Not only are fractals in the world all around us – they are even INSIDE us! In fact, many of our internal organs and structures display fractal properties.
The lungs are an excellent example of a natural fractal organ. If you look at the tree upside-down, you can see that the lungs share the same branching pattern as the trees. And it is for good reason! Both the trees and lungs have evolved to serve a similar function – respiration. Since they perform a similar function, it should not be surprising that they share a similar structure.
This common concept in science is known as the Structure-Function Relationship. Many of the fractals in biological systems we will explore have evolved their structures in order to perform extraordinary functions. In the case of Lungs and Trees, they both breathe. In animals, the lungs breathe in oxygen and breathe out CO2. In plants, the process happens in reverse. Thus animals and plants are two halves of the same respiratory cycle.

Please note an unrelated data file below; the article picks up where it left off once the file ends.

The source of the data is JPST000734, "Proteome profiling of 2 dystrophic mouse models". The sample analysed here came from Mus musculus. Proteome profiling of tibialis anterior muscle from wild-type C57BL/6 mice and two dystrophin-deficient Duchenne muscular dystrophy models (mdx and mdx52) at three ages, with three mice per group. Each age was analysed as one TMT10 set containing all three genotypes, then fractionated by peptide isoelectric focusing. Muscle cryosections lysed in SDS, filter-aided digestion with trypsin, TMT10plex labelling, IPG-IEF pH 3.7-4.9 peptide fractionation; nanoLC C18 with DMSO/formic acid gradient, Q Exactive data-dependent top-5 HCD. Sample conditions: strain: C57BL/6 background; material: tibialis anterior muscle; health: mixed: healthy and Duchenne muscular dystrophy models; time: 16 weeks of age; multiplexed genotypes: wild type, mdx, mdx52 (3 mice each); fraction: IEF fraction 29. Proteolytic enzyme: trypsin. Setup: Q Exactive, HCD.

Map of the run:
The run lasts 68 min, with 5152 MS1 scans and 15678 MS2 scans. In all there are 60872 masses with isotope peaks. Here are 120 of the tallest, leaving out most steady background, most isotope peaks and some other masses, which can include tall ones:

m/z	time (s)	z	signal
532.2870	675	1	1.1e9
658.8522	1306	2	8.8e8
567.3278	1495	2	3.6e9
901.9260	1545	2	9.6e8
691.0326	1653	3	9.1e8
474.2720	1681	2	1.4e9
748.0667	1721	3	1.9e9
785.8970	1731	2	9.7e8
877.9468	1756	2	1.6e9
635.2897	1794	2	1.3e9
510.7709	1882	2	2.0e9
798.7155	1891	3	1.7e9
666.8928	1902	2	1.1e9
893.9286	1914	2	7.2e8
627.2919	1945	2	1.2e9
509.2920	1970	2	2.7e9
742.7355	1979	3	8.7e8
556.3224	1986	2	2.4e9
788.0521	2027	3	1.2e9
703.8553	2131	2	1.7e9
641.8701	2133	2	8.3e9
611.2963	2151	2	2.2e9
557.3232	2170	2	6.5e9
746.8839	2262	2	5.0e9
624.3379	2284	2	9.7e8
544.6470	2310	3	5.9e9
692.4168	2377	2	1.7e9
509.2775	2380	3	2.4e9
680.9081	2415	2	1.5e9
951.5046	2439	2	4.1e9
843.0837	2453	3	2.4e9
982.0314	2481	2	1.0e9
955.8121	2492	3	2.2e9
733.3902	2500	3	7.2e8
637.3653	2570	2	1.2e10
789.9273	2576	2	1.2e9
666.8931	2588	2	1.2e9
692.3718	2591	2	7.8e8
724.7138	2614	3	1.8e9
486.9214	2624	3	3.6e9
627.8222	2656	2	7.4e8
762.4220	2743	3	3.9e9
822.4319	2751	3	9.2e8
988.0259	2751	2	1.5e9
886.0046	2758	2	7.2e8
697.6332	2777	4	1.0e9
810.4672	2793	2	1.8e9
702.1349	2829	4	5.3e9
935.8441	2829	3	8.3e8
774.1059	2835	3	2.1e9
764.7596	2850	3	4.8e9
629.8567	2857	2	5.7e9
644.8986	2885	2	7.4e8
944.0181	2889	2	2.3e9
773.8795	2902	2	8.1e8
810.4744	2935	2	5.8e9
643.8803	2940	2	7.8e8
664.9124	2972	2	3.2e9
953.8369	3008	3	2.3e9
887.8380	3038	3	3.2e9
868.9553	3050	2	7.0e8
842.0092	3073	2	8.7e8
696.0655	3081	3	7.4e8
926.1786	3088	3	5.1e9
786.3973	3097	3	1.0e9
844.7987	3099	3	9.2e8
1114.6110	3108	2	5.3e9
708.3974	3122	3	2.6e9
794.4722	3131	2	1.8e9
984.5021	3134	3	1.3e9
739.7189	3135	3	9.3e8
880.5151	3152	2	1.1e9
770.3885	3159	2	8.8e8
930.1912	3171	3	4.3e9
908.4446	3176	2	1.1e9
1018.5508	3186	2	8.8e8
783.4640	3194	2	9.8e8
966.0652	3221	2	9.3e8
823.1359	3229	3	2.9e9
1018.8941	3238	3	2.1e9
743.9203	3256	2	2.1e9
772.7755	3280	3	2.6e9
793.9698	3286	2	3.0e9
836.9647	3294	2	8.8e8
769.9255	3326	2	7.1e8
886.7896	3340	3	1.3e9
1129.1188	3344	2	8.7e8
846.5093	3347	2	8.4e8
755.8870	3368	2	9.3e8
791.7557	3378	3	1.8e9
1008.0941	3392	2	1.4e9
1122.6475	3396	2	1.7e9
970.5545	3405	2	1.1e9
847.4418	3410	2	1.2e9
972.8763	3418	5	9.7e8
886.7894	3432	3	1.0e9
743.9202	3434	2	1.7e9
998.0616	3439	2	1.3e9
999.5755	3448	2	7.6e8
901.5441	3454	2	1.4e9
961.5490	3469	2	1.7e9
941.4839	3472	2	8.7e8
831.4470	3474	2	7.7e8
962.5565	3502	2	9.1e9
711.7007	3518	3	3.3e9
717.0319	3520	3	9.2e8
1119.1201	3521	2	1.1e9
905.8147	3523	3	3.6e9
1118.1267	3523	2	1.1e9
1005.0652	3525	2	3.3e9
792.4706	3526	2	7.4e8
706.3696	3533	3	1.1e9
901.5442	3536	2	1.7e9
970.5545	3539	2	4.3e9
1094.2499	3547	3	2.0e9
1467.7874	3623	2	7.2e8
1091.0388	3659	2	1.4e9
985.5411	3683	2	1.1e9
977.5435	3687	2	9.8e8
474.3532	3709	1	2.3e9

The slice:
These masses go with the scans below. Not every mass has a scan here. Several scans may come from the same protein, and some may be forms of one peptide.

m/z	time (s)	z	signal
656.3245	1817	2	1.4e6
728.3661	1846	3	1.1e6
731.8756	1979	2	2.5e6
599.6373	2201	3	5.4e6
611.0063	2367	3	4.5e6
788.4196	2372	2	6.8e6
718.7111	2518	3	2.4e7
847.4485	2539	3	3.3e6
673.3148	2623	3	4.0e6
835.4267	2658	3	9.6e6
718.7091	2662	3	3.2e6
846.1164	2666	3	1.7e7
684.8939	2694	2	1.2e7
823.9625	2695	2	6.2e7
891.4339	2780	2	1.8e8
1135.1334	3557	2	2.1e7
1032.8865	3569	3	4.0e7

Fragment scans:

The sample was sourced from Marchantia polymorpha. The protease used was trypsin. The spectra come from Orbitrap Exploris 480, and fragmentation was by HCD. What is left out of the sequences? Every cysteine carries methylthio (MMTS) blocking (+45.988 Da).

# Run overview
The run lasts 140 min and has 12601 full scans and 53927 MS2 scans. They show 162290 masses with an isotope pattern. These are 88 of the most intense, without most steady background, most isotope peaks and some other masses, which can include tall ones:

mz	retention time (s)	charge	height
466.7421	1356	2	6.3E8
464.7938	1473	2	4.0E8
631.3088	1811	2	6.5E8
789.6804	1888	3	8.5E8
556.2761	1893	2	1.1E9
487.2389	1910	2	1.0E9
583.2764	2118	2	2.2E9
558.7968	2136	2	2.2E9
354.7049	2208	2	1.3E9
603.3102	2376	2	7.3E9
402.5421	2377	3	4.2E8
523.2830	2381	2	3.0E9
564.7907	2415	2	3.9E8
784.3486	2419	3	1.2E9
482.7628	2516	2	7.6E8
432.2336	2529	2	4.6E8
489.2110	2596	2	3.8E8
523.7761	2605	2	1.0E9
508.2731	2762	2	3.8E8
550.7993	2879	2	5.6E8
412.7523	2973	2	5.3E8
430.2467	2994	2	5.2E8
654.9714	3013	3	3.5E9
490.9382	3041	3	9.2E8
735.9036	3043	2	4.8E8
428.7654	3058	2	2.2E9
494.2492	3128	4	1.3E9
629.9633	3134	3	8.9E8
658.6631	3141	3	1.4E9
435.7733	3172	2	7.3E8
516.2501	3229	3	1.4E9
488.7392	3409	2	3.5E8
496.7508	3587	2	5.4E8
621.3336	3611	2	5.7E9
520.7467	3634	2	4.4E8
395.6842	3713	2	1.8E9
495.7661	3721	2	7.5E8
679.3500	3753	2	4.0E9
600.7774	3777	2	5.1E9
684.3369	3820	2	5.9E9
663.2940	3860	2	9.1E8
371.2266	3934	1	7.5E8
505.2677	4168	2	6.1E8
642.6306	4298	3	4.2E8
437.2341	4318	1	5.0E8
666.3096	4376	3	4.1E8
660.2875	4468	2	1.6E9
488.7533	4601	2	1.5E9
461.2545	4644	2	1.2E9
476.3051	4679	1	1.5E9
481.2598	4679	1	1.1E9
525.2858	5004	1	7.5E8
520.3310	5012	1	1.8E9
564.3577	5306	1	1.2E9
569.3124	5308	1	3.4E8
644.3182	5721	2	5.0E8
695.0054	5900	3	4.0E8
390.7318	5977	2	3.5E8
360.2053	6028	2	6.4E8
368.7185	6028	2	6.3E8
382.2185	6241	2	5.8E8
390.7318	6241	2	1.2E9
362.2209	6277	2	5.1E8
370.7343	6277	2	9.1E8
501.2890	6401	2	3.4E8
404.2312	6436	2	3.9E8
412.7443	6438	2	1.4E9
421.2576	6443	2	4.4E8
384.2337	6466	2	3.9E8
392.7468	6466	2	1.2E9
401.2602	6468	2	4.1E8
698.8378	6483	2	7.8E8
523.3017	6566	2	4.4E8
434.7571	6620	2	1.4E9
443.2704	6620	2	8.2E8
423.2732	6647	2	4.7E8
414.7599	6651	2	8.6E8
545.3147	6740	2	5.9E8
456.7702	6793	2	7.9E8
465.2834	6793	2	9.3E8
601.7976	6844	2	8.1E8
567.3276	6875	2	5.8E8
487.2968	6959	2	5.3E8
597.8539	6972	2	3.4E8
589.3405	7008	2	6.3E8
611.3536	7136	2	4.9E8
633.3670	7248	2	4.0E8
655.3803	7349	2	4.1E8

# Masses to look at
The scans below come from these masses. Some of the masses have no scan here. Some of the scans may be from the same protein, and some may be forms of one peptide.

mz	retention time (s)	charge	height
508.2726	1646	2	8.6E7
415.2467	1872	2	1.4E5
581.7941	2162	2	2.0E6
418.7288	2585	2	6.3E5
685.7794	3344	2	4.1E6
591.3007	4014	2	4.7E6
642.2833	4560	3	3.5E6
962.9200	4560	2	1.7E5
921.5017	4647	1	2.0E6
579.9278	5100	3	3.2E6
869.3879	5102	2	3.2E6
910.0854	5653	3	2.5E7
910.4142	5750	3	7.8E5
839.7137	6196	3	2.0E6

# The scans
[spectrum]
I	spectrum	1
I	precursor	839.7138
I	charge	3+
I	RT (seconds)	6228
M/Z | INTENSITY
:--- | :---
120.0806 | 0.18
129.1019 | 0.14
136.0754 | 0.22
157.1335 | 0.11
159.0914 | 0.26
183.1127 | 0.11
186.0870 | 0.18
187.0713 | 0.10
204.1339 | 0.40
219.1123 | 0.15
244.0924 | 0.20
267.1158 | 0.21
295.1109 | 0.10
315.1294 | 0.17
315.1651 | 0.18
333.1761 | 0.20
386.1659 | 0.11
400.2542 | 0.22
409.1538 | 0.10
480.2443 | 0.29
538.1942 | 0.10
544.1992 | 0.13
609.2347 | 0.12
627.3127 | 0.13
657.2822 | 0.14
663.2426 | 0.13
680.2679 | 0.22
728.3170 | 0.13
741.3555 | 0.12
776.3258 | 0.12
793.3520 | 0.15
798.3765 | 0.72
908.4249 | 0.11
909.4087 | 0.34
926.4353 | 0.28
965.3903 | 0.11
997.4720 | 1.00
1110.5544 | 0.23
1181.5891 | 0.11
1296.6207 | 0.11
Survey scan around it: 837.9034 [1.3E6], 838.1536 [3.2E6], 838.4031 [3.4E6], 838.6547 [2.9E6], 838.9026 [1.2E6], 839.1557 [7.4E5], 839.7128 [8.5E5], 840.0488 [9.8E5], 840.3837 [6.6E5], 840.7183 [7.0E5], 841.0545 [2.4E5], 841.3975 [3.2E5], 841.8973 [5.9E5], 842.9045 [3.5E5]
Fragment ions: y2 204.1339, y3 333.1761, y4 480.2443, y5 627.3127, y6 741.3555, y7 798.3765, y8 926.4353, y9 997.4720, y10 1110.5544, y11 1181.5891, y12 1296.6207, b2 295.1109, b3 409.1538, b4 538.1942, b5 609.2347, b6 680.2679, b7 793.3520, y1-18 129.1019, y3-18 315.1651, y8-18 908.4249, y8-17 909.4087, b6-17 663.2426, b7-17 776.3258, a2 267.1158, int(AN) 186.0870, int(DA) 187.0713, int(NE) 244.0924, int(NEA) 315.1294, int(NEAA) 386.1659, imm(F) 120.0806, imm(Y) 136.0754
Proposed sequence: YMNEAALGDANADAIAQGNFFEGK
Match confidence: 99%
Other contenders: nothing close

But here’s the key to their shared structure: They both need a large surface area to function well. The amount of gas (O2and CO2) that can be exchanged through the leaves on a tree or the lungs in an animal is directly proportional to their total surface area. Although the volume of a pair of human lungs is only ~4 – 6 litres, the surface area of the same pair of lungs is between 50 and 100 square meters. That’s about the same area as a tennis court!Note: Remember that natural fractals do not continue their branching forever. In human lungs, there are 11 orders of branching, from the trachea to the alveoli at the tips of the branches.